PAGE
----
For the past six years, NASA's Kepler Space Telescope has been meticulously scanning the cosmos for signs of planets among the numerous stars in our galaxy. The only problem is that planets are notoriously difficult to spot with traditional telescopes.
The best method that scientists have come up with is to monitor the brightness of stars to see if planets could be passing in front of them. A recent analysis of Kepler data from several years ago has revealed something surprising. We may not be alone in this galaxy of ours.
The data in question was collected over the course of four years while Kepler was studying a cluster of 150,000 stars.
Because Kepler collects so much data, researchers rely on so-called "citizen scientists" to help them analyze and parse out the information.
In 2011, a star called KIC 8462852 was marked as "unusual."
Citizen scientists kept a close eye on it.
Over the four years that Kepler was looking at KIC 8462852, it saw multiple dips in brightness...but not the kind that you'd expect from a planet.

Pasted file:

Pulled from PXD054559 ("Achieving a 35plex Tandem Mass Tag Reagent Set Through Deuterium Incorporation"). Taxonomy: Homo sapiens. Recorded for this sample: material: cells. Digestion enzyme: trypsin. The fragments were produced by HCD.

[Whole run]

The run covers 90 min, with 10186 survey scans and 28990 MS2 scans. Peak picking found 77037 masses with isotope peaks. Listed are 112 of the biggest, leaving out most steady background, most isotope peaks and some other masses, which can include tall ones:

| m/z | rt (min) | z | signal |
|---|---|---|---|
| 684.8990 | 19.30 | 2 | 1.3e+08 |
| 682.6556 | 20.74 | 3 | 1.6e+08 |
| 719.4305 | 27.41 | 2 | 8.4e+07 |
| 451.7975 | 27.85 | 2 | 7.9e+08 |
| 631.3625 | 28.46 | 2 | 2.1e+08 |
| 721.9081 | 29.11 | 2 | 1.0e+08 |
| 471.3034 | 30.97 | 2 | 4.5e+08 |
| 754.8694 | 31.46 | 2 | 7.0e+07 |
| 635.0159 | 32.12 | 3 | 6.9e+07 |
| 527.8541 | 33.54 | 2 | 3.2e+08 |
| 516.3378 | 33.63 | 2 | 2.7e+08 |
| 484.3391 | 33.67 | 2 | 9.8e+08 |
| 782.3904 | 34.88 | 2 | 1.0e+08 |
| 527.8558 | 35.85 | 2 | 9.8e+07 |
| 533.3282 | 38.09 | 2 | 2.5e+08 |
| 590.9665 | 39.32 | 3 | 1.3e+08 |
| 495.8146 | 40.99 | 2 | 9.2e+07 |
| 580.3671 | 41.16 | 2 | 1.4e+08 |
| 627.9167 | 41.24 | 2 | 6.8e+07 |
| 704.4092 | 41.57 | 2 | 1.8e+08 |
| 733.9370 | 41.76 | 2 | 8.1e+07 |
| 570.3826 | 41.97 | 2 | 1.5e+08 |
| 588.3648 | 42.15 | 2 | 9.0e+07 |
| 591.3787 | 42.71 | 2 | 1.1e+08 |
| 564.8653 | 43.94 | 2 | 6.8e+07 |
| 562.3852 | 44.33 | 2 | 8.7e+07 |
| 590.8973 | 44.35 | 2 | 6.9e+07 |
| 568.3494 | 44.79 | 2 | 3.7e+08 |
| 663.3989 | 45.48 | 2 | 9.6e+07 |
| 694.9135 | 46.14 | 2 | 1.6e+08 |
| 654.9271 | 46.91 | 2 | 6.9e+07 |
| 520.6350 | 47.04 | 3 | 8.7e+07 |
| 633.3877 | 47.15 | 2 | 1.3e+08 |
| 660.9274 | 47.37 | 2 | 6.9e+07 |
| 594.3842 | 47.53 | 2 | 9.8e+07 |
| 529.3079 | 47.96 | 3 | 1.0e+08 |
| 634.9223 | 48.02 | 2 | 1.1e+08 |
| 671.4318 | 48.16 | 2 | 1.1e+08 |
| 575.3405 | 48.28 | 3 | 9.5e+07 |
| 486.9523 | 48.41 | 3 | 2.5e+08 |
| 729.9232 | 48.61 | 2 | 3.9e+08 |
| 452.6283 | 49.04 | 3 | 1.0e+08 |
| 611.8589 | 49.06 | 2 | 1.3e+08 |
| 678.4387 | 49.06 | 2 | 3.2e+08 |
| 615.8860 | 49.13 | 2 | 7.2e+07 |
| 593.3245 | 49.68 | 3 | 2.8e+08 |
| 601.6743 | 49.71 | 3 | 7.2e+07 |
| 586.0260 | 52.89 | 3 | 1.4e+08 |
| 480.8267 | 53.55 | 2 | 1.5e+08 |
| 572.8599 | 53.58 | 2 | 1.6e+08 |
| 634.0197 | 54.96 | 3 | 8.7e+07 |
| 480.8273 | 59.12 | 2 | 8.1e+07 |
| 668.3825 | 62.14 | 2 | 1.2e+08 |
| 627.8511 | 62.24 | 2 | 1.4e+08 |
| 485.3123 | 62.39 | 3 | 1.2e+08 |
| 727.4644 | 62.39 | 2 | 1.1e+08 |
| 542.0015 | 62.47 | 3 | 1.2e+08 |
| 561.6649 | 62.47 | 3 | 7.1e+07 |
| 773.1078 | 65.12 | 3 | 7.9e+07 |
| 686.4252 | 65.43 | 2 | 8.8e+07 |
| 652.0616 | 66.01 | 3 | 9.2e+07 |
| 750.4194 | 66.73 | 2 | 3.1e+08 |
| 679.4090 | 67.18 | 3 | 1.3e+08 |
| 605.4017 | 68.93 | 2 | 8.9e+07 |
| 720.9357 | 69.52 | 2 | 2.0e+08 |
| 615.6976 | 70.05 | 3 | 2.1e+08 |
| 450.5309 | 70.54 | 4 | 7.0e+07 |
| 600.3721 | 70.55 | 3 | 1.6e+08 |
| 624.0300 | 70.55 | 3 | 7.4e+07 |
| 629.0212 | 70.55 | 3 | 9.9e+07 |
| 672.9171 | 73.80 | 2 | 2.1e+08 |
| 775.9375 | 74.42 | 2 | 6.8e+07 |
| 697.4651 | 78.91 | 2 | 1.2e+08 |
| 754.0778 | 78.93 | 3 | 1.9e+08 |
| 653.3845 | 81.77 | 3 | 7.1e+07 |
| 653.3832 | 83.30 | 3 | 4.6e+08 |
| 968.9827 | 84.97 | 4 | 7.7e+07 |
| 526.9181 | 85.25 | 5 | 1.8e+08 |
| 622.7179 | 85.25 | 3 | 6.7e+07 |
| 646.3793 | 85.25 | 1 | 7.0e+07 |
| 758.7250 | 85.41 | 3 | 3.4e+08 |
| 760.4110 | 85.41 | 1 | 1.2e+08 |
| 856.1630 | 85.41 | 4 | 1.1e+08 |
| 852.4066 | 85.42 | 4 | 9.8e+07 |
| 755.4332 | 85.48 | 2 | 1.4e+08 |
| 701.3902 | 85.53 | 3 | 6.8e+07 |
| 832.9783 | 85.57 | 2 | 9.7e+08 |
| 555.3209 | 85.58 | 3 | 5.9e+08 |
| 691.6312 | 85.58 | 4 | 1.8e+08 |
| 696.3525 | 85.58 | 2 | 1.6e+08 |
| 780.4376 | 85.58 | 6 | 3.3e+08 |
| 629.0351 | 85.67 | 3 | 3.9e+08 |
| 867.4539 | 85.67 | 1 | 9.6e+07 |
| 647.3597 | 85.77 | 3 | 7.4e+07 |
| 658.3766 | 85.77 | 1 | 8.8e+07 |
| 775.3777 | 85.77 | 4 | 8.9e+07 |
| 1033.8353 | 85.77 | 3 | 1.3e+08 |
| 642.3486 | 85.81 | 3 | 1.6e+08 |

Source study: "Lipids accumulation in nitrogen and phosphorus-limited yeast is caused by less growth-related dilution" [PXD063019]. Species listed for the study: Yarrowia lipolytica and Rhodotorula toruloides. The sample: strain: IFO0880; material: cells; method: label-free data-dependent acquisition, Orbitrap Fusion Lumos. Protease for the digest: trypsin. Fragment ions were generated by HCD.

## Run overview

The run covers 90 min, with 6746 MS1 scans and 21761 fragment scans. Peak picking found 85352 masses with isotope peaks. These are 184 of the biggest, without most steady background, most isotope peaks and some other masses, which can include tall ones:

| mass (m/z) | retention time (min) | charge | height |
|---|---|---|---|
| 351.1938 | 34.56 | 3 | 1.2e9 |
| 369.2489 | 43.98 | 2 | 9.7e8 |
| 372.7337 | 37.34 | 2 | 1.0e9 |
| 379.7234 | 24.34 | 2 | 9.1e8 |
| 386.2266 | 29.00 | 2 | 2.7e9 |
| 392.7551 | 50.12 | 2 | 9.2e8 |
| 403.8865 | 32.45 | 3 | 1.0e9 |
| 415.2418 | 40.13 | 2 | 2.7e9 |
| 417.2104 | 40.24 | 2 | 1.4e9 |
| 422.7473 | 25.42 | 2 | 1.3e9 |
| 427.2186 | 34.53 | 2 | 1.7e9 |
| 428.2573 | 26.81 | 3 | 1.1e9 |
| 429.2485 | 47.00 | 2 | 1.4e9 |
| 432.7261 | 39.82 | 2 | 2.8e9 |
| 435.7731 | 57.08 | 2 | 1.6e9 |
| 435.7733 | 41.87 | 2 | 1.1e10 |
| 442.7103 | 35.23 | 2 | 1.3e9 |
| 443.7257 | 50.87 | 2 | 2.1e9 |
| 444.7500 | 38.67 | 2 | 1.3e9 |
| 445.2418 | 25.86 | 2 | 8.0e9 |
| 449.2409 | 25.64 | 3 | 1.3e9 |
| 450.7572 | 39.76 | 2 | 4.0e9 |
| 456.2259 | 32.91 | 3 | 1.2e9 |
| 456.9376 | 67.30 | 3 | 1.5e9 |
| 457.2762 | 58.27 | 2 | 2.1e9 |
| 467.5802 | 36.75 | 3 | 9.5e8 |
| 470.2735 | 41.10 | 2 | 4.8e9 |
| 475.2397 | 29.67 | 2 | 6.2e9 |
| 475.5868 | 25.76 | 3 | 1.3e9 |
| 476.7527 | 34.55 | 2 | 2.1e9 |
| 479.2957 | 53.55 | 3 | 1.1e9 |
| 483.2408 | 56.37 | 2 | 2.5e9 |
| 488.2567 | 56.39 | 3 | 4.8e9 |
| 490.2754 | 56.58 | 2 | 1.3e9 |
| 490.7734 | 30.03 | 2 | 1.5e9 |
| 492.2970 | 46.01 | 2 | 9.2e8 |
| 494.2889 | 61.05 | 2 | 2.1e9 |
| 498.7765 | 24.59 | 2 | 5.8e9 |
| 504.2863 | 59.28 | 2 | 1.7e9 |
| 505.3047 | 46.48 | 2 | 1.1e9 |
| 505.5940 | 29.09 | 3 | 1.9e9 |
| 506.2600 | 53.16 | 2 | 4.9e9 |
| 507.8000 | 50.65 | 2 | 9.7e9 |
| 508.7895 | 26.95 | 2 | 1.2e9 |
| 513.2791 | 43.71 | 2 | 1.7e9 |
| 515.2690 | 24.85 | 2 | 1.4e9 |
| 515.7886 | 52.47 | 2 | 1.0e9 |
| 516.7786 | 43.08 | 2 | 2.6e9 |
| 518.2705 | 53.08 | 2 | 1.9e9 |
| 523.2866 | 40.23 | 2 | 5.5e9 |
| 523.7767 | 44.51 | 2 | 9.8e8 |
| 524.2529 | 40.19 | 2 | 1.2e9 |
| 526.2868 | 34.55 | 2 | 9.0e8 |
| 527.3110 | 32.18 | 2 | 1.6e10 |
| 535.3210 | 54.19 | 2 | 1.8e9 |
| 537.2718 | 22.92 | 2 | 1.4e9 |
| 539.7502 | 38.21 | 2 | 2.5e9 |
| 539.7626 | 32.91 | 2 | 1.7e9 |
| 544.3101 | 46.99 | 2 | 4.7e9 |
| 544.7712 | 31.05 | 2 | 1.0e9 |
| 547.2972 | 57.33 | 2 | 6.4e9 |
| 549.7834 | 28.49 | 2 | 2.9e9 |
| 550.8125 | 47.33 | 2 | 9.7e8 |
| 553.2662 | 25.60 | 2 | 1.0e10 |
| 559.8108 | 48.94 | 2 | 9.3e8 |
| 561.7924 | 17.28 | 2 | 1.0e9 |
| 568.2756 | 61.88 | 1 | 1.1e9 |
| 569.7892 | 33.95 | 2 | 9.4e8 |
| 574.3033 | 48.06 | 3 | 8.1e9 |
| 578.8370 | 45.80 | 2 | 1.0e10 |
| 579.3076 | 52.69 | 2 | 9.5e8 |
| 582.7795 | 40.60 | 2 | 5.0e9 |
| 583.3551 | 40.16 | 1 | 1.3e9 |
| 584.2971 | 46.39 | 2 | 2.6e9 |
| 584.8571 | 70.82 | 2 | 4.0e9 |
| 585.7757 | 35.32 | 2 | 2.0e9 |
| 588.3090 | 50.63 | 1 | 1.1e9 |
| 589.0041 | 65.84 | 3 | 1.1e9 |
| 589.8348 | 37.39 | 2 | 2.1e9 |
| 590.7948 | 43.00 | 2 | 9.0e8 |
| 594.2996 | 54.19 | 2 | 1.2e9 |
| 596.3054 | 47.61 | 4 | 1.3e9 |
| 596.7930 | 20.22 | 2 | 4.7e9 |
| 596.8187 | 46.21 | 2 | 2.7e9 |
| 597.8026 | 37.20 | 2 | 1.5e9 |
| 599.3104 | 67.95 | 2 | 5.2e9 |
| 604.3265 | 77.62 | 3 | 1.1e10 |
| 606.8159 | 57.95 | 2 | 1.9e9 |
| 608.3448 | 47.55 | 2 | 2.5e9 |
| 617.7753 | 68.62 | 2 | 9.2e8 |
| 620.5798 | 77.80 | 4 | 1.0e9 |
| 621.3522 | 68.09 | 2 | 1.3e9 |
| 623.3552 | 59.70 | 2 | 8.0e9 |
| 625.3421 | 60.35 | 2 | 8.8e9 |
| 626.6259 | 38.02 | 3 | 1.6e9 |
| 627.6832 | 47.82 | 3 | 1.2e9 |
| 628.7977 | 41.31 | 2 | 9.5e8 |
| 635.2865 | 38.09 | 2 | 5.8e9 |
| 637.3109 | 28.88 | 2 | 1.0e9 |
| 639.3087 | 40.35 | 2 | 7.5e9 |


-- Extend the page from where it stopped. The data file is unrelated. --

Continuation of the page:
Usually, a dip lasting a few hours or a few days is normal when a planet is spotted. However, the dips in front of KIC 8462852 were different. In 2009, observers noticed a decrease in light in front of the star. In 2011, there was another dip that lasted about a week. In 2013, something made the star seem dimmer yet again.
So if they weren't seeing a planet passing in front of the star, what was happening?
While more research is obviously necessary, many people speculate that this phenomenon is associated with extraterrestrial activity. According to some scientists, what was passing in front of the star could have been an alien superstructure.
(via IFL Science)
If these findings pan out, that would be amazing! Sadly, Kepler is currently in the middle of a different mission. However, NASA has already scheduled the telescope to take another look at KIC 8462852 in 2017.